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This FAQ section provides help with logging-related issues.

As you read these questions, please keep in mind that Tomcat's internal logging is separate from your own webapp's logging. You would typically be concerned only with your own webapp's logging. You would modify Tomcat's internal logging settings if you are debugging a possible issue or running into other problems. It is anticipated that Tomcat's out-of-the-box logging configuration will be fine for the vast majority of users and environments.


  1. Does Tomcat have built-in logging capabilities, and if so how do I use them?
  2. What role does commons-logging play in logging?
  3. What role does JULI and log4j play in logging?
  4. How do I configure commons-logging for use with Tomcat?
  5. How should I log in my own webapps?
  6. Where does System.out go?
  7. How do I rotate catalina.out?
  8. Where are the logs when running Tomcat as a Windows service?
  9. How do I customize the location of the tomcat file?
  10. Since java.logging is the default commons-logging implementation in Tomcat, why is it not working in my Linux distribution?


Does Tomcat have built-in logging capabilities, and if so how do I use them?


  • Prior to Tomcat 5.5, Tomcat provided a Logger element that you could configure and extend according to your needs.
  • Starting with Tomcat 5.5, Logger was removed and Apache Commons-Logging Log is used everywhere in Tomcat. Read the Commons-Logging documentation if you'd like to know how to better use and configure Tomcat's internal logging. See also
  • In Tomcat 7 (and also 6), the logging code is based on a set of classes interacting with the java.util.logging API (JUL), which comes with Java since version 1.4. The Tomcat startup script configures the JVM to use a web-application-aware implementation of the JUL LogManager. This Tomcat logging infrastructure is called JULI, and one can still distinguish its Apache Commons Logging heritage, but the complex configuration has been edited out and the package name changed.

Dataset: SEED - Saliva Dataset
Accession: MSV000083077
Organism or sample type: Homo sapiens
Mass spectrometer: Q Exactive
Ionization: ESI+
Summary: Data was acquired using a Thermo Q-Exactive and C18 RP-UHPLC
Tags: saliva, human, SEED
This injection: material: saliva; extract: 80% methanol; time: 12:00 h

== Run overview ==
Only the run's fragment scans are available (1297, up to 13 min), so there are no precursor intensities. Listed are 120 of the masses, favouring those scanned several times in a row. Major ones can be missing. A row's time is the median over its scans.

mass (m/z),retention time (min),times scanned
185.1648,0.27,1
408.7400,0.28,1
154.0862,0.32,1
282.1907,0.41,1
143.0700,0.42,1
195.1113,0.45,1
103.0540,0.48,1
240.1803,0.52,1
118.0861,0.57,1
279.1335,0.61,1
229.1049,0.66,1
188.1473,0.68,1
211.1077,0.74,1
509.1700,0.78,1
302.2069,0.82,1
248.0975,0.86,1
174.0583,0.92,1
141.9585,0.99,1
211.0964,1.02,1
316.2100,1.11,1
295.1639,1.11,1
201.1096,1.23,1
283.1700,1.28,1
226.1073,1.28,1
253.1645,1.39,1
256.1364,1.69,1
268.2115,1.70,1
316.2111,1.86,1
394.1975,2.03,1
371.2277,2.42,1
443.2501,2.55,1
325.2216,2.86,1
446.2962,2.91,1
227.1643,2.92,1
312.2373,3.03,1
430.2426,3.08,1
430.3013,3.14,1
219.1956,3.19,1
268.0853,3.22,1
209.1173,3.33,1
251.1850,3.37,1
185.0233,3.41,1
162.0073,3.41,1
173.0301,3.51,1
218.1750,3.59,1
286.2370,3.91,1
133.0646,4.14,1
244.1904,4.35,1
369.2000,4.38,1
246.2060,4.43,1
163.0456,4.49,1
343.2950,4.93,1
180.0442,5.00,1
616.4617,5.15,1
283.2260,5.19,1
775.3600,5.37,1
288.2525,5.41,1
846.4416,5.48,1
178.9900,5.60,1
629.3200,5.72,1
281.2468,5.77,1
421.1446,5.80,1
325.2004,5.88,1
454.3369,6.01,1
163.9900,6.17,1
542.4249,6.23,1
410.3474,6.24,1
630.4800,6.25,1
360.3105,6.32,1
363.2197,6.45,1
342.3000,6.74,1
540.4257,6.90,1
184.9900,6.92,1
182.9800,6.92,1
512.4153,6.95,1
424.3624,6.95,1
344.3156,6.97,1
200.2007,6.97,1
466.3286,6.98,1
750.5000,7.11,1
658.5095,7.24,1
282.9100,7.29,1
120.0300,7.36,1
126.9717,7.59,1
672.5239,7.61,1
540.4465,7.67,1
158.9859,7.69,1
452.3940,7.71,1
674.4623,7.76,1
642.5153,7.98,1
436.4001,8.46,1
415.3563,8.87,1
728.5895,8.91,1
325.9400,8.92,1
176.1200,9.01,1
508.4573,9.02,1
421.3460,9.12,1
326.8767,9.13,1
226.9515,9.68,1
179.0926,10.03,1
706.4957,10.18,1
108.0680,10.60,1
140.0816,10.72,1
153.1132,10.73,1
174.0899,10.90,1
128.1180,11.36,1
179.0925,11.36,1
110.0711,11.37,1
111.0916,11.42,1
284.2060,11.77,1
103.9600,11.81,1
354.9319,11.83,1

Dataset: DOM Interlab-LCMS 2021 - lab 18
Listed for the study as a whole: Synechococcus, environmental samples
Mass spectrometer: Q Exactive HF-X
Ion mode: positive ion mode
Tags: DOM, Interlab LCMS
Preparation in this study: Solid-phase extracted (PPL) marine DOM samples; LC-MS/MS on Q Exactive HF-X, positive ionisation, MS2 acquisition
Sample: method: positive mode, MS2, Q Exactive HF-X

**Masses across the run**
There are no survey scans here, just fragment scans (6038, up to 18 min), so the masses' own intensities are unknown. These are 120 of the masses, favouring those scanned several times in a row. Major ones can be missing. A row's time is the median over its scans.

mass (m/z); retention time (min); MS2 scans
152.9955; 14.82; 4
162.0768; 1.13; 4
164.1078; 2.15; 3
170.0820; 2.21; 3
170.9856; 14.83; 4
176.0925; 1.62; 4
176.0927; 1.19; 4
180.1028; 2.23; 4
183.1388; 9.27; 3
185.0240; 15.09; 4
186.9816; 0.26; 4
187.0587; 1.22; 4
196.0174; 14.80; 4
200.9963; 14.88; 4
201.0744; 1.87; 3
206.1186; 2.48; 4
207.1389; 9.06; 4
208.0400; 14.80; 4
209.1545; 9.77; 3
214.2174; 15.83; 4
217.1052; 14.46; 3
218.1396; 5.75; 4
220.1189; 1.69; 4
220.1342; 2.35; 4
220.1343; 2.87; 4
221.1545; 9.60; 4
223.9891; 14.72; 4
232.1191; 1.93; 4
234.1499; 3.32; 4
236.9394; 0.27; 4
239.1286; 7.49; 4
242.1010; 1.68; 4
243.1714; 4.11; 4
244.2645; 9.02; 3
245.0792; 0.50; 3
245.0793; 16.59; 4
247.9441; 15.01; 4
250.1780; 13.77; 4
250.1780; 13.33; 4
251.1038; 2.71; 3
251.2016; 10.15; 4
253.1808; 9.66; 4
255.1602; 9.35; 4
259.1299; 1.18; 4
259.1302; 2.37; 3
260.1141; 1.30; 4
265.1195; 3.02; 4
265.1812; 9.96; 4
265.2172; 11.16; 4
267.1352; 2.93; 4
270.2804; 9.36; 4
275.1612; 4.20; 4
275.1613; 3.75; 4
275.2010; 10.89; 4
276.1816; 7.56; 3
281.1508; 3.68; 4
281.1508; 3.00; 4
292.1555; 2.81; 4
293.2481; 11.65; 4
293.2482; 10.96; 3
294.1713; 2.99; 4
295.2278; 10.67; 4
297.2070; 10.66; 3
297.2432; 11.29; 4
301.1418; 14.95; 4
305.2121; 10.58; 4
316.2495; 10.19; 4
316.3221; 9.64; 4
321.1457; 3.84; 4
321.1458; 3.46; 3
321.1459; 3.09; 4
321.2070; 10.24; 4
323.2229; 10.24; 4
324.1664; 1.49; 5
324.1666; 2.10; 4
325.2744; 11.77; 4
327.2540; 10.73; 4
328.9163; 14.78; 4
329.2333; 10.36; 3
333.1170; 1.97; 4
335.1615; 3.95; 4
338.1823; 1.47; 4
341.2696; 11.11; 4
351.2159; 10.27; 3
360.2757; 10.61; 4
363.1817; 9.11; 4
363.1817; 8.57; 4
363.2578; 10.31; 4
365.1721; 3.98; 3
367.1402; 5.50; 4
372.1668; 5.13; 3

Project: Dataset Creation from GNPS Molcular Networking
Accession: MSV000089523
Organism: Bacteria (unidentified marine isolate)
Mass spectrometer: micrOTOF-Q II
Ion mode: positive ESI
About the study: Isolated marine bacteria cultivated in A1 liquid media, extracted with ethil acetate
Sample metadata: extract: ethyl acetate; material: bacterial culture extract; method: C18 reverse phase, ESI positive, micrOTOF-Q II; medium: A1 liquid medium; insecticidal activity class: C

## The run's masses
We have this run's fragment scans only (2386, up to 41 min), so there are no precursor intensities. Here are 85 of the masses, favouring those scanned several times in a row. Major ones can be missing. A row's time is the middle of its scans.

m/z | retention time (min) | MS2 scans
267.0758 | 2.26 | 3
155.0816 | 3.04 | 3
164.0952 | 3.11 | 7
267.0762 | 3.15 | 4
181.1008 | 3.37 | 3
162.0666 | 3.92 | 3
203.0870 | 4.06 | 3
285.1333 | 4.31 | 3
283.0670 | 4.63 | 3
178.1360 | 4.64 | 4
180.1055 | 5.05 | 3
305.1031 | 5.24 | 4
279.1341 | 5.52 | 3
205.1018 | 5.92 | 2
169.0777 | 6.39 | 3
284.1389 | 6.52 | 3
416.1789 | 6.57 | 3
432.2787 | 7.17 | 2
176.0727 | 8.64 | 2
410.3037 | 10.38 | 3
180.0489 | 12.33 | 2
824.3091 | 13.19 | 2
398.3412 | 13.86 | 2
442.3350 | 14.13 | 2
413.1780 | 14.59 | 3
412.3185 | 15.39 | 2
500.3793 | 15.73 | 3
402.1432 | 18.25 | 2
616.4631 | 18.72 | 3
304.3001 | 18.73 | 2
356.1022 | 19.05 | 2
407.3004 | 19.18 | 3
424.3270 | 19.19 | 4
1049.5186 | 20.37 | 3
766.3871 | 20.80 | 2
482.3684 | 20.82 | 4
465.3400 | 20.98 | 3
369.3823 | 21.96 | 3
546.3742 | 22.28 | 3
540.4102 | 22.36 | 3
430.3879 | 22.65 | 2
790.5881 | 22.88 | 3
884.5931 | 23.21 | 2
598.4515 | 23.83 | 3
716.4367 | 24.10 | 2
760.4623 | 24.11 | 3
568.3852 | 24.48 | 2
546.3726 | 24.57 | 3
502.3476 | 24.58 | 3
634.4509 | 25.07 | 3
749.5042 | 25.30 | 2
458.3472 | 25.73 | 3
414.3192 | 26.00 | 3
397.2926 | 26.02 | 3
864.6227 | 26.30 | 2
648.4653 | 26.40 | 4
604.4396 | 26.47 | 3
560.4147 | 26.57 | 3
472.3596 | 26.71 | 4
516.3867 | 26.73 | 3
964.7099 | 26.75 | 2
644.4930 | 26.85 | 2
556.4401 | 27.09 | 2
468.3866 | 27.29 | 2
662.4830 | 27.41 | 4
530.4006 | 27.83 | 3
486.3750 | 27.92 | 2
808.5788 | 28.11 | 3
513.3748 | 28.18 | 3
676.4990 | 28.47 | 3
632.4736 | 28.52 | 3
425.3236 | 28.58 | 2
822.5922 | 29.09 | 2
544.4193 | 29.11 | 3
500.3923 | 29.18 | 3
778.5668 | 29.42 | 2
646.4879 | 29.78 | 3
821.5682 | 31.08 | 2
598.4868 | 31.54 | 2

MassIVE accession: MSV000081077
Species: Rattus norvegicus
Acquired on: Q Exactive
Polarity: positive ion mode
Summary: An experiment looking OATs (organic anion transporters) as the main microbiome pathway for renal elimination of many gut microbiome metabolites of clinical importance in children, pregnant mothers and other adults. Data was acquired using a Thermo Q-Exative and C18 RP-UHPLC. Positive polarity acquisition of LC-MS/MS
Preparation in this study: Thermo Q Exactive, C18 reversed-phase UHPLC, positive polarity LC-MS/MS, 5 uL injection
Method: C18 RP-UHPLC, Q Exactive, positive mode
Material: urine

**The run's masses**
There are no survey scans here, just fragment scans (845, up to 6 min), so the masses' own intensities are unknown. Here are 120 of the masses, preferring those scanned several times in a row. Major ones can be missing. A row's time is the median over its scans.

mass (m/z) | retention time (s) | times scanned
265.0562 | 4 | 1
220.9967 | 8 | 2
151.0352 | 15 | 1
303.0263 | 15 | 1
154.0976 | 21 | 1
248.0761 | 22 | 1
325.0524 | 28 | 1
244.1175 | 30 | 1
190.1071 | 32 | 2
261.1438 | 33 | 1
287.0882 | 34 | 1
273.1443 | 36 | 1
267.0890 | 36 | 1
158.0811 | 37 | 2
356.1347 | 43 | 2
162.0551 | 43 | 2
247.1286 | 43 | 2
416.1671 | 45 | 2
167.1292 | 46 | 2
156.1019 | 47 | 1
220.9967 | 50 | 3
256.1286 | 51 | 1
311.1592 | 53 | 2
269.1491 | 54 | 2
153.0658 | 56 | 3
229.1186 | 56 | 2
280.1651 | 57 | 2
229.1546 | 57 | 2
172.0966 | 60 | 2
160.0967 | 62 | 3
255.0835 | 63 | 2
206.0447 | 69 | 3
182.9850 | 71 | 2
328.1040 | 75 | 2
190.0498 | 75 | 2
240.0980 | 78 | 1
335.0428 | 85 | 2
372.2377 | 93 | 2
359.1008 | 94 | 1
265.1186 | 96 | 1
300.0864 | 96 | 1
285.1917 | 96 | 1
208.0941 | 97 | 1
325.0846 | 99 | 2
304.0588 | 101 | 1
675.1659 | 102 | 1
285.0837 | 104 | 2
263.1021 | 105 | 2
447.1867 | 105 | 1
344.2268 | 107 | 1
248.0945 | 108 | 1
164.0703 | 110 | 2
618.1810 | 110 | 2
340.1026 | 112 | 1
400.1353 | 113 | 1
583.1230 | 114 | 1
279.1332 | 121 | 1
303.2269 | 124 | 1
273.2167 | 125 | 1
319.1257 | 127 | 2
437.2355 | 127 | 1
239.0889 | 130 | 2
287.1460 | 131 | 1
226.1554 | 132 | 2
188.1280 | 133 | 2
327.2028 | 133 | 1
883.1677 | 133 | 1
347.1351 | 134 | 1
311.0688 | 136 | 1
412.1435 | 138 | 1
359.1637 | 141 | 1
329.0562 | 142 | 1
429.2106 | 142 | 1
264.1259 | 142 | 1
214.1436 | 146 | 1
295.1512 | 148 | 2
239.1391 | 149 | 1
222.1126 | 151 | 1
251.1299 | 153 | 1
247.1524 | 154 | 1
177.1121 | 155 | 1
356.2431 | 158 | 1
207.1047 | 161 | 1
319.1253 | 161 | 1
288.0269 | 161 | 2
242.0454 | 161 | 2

Web applications can get logging service by using the Servlet API logging (which not recommended), the JUL interface (which ultimately goes to JULI) or any other preferred interface for which they furnish the jar files and the appropriate configuration (see the respective descriptions for Log4J, SLF4J, logback or Apache Commons Logging for example).

To additionally log information about requests going to the web application, "Valves" can be configured in the server.xml file, as described in detail here. For example, inside the <Engine> tag:

  • <Valve className="org.apache.catalina.valves.AccessLogValve"
    	directory="logs"  prefix="localhost_access_log." suffix=".log" pattern="common" resolveHosts="false"/>
  • This will produce a log file for each day, such as logs/localhost_access_log.2008-03-10.log, containing the files requested, IP address of the requester, and similar information.

    • Wiki Markup - - 
      [10/Mar/2008:15:55:57 -0500
      ] "GET /upload/ClickPoints.jsp HTTP/1.1" 200 
      2725 \\

In addition, Tomcat does not swallow the System.out and System.err JVM output streams. You may use these streams for elementary logging if you wish, but a more robust approach such as commons-logging or Log4J is recommended for production applications.


Tomcat wants to support multiple logging implementations, so it uses commons-logging. In case that's unclear, think of it like this. You are a Tomcat developer. The car you drive when logging is the commons-logging car. The engine of that car is either JULI or log4j. Without one of these engines, the car goes no where. However regardless of whether you use JULI or log4j, the steering wheel, break, gas pedal, etc. are the same.

Related FAQ: What role does JULI and log4j play in logging?

What role does JULI and log4j play in logging?

First see: What role does commons-logging play in logging?

Note in addition that in your own applications you could log directly with JULI or log4j. But once you choose one, you can't easily switch to the other later. If you use commons-logging you can.